In the Garden
If you’re frustrated because you love raspberries and blueberries but lack adequate garden space for a berry patch, give one or more of the newly introduced BrazelBerries a try.
Hardy to 20 below, BrazelBerries grow only 1 to 3 feet tall and wide, the perfect size to grow in a pot, yet these small shrubs produce an abundance of delicious fruit.
‘Raspberry Shortcake’ grows about 3 feet tall with thornless canes that require no staking or trellising. The red raspberries are full-sized and sweet. Give it a sunny location, water whenever the soil feels dry and work about a cup of organic vegetable food into the soil every March.
- 1 killed, 5 injured in Snohomish Big Four Ice Caves collapse
- Starbucks prices here to rise 3.5 times as much as nationwide
- Seahawks mailbag: Russell Okung's future, Cliff Avril's role
- Seattle weather is an early peek at the future
- Mount St. Helens, still steaming, holds the world’s newest glacier
Most Read Stories
In summer, once the fruiting is finished, prune out the canes that produced fruit, leaving the new canes that grew up during summer. They’re the ones that will produce fruit the following year.
The two blueberry BrazelBerries now available grow only about 2 feet tall and wide. ‘Jelly Bean’ pumps out gazillions of large, very sweet, midseason fruit. The leaves on this deciduous variety turn spectacular shades of red in fall.
The other variety, ‘Peach Sorbet,’ is so named because in spring the newly emerging leaves range in color from peachy pink to fiery orange. The fruit is delicious, but ‘Peach Sorbet’ would be worth growing in a prominent location for its ornamental value alone.
When temperatures drop, the evergreen leaves turn a rich eggplant purple and remain strikingly beautiful all winter long. Look for BrazelBerries at the Raintree Nursery booth at the Northwest Flower & Garden Show.
The Northwest Flower & Garden Show is the second biggest show of its type in North America, but even more impressive is the fact that it offers more seminars than any other garden show in the world, and they’re all free once you’ve paid the price for a ticket.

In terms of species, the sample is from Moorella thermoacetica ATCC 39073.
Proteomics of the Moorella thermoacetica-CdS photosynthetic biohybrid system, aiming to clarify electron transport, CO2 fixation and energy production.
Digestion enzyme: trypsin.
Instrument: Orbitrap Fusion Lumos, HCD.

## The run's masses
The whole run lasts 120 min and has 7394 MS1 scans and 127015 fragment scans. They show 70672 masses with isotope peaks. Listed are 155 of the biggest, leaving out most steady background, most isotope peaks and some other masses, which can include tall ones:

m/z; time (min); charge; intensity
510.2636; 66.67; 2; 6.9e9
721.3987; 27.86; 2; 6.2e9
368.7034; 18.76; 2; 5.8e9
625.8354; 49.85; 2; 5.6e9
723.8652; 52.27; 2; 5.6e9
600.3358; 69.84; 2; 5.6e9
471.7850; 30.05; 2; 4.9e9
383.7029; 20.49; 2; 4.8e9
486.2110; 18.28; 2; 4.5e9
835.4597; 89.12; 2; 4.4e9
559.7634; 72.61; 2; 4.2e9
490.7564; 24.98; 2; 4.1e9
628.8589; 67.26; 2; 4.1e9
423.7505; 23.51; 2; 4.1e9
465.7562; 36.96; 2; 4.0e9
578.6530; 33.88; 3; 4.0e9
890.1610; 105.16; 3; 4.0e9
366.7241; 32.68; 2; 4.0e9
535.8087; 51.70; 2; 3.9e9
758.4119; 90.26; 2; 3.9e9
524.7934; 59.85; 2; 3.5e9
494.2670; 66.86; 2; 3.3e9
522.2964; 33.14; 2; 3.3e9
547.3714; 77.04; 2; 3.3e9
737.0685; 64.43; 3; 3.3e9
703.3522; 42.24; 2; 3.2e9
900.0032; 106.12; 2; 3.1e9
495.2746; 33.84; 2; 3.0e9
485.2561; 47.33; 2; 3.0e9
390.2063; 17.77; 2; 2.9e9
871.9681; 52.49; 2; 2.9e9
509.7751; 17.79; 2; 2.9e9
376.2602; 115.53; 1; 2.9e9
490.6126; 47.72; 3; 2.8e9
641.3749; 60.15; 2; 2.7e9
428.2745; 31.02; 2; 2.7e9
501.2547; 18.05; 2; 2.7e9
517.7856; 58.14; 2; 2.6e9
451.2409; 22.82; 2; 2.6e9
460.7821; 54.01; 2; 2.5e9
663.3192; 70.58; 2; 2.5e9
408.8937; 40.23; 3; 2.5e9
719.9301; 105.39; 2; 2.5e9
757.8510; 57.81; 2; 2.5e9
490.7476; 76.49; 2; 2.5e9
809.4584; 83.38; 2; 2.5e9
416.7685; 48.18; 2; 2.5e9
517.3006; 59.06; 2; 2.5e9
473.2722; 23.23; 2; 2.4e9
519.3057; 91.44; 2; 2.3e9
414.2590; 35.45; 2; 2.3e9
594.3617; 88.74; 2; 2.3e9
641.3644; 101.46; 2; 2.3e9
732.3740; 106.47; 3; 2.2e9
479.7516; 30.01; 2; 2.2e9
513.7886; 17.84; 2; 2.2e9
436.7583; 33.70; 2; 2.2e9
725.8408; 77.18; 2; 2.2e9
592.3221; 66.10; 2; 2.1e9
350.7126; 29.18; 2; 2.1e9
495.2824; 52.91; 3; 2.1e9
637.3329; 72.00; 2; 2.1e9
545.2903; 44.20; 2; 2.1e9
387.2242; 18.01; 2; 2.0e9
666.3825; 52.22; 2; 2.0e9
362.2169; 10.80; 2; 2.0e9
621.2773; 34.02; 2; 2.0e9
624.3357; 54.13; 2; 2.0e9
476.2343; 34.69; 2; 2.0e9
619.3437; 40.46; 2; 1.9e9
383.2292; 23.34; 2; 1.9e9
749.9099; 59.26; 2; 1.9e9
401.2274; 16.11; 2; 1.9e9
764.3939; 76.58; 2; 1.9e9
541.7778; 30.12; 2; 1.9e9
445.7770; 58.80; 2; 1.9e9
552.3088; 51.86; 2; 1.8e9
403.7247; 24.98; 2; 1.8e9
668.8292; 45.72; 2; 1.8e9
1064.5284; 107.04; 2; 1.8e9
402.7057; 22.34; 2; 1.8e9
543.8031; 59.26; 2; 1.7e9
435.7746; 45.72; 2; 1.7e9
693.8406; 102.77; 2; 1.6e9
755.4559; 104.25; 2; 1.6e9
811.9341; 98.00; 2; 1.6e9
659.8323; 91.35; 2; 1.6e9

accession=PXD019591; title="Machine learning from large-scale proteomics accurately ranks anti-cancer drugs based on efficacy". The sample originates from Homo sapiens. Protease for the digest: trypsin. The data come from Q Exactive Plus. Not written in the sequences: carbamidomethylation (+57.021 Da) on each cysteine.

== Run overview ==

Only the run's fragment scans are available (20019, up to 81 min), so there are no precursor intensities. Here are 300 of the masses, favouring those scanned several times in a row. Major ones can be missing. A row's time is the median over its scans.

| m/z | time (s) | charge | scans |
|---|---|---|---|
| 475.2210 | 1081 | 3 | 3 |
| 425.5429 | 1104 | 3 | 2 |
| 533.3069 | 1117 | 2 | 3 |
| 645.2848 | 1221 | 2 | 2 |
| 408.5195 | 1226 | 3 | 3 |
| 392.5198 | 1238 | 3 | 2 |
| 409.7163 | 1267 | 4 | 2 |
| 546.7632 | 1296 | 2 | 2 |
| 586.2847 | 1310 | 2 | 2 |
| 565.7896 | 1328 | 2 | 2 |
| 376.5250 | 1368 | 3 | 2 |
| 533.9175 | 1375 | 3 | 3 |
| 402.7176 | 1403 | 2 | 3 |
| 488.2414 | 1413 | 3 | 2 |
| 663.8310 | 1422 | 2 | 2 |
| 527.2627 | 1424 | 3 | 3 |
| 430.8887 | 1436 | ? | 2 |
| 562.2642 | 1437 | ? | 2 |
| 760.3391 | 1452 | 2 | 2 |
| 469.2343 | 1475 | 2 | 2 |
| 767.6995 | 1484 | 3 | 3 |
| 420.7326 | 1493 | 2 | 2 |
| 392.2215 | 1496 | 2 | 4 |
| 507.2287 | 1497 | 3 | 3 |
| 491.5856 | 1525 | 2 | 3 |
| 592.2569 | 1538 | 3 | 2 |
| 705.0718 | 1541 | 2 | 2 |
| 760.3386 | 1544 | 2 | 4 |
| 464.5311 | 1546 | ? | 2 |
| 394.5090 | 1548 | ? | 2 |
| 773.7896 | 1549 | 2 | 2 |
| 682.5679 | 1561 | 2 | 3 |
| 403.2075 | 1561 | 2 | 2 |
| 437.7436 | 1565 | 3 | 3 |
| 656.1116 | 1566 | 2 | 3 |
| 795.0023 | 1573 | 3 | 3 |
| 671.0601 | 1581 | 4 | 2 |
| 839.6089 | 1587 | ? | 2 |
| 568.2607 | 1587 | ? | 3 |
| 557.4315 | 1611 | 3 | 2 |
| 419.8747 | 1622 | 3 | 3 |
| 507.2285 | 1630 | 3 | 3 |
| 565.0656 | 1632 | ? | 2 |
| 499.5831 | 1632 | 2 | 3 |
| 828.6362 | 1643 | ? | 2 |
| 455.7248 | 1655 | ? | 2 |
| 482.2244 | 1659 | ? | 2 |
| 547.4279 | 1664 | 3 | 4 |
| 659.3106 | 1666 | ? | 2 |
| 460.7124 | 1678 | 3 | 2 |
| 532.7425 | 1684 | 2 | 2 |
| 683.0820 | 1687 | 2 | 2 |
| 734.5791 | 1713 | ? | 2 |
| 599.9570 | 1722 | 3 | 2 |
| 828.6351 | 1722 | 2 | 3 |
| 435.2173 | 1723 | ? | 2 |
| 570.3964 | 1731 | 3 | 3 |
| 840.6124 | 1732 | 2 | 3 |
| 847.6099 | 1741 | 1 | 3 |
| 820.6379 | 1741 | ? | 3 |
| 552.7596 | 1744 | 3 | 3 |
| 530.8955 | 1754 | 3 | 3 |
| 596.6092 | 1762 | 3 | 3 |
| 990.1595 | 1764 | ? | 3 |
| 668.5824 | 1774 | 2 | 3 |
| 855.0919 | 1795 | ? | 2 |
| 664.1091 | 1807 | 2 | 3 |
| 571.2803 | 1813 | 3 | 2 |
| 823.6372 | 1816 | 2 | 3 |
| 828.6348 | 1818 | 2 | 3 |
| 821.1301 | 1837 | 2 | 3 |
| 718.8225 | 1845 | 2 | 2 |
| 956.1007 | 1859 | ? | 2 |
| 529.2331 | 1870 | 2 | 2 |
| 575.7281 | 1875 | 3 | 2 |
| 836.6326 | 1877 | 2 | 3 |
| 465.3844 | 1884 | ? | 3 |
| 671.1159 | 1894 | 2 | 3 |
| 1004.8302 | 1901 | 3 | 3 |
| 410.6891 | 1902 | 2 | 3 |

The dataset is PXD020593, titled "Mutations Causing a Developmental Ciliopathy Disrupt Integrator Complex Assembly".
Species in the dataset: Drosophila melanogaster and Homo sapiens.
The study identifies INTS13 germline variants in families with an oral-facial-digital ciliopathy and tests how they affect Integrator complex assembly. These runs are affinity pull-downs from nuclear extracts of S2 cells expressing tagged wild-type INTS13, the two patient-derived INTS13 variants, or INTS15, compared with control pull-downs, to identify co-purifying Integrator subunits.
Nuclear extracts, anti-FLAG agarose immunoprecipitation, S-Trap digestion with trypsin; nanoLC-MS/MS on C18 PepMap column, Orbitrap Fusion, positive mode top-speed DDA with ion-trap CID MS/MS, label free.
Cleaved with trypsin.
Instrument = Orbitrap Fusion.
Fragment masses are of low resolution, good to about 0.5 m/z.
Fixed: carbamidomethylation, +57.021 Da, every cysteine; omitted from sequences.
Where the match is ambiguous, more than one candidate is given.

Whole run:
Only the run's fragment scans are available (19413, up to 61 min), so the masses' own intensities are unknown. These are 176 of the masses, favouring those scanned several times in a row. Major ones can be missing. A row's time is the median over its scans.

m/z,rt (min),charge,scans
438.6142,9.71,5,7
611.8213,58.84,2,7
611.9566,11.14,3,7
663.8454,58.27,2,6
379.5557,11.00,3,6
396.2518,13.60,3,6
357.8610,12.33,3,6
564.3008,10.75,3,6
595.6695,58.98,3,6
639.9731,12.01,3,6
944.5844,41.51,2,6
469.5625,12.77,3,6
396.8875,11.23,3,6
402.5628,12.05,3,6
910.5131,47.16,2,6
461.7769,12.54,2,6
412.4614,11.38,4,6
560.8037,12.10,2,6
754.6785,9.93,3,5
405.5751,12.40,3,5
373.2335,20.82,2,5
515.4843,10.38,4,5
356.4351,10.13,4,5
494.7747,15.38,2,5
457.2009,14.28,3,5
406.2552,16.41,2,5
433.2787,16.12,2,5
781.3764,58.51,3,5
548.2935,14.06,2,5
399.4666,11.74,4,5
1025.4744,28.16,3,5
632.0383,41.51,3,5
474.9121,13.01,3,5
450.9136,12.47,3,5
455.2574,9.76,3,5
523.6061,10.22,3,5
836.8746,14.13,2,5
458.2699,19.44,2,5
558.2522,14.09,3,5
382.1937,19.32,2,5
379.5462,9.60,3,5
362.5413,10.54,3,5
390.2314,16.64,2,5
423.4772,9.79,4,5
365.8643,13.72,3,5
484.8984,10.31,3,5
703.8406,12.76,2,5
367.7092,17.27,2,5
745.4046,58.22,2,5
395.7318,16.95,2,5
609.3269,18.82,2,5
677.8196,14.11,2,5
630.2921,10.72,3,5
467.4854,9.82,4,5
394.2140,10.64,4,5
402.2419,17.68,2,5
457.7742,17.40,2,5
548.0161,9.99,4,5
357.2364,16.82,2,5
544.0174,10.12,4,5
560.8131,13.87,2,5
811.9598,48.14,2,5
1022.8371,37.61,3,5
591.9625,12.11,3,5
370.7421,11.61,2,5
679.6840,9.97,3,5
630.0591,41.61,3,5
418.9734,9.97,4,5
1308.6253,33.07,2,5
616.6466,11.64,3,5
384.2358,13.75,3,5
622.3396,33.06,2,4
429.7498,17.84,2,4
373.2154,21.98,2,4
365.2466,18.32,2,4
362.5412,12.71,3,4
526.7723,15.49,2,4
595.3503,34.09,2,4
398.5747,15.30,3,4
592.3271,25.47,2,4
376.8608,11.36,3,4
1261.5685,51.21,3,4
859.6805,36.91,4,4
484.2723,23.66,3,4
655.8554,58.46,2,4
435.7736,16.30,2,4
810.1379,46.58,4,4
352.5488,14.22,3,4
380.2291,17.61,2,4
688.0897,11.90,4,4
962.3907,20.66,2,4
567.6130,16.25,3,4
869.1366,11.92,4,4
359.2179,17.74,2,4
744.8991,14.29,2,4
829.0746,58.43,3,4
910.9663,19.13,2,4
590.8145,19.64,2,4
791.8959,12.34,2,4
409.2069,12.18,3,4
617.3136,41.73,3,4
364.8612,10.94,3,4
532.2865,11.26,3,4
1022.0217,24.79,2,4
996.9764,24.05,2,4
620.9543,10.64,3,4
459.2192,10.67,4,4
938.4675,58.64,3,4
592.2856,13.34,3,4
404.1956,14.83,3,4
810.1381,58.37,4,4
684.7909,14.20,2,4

The problem is that there are more than 100 from which to choose. A good place to narrow your search is to visit the show website — www.gardenshow.com — where you’ll find a schedule of all of the seminars and a legend with symbols to guide you to topics on edible gardening, small-space living and seminars geared to new gardeners.
There’s also a search function to help you find a specific speaker or topic. If you’re new to gardening, make sure you check out the seminars offered on the DIY (Do It Yourself) Stage. That’s where skilled experts give hands-on practical demonstrations on topics ranging from pruning to propagation and everything in between.
No matter what level of gardening you’re at, it’s usually a good bet to attend a talk by one or more of the three world-famous horticultural luminaries the show brings in to judge the gardens. Their talks are guaranteed to be educational, inspiring and entertaining.
Of course, we have some world-class speakers in our area as well. Don’t miss “Plant Crack for Plant Junkies” by Kelly Dodson and Sue Milliken of Far Reaches Farm, and “Good Weed” by plant explorer Dan Hinkley. If you’re into color and combinations, you’ll want to catch “Perfect Pairs” by Nita-Jo Rountree, or “Walk to the Garden,” by Mary Flewelling Morris.
Ciscoe Morris: firstname.lastname@example.org “Gardening With Ciscoe” airs at 10 a.m. Saturdays on KING 5.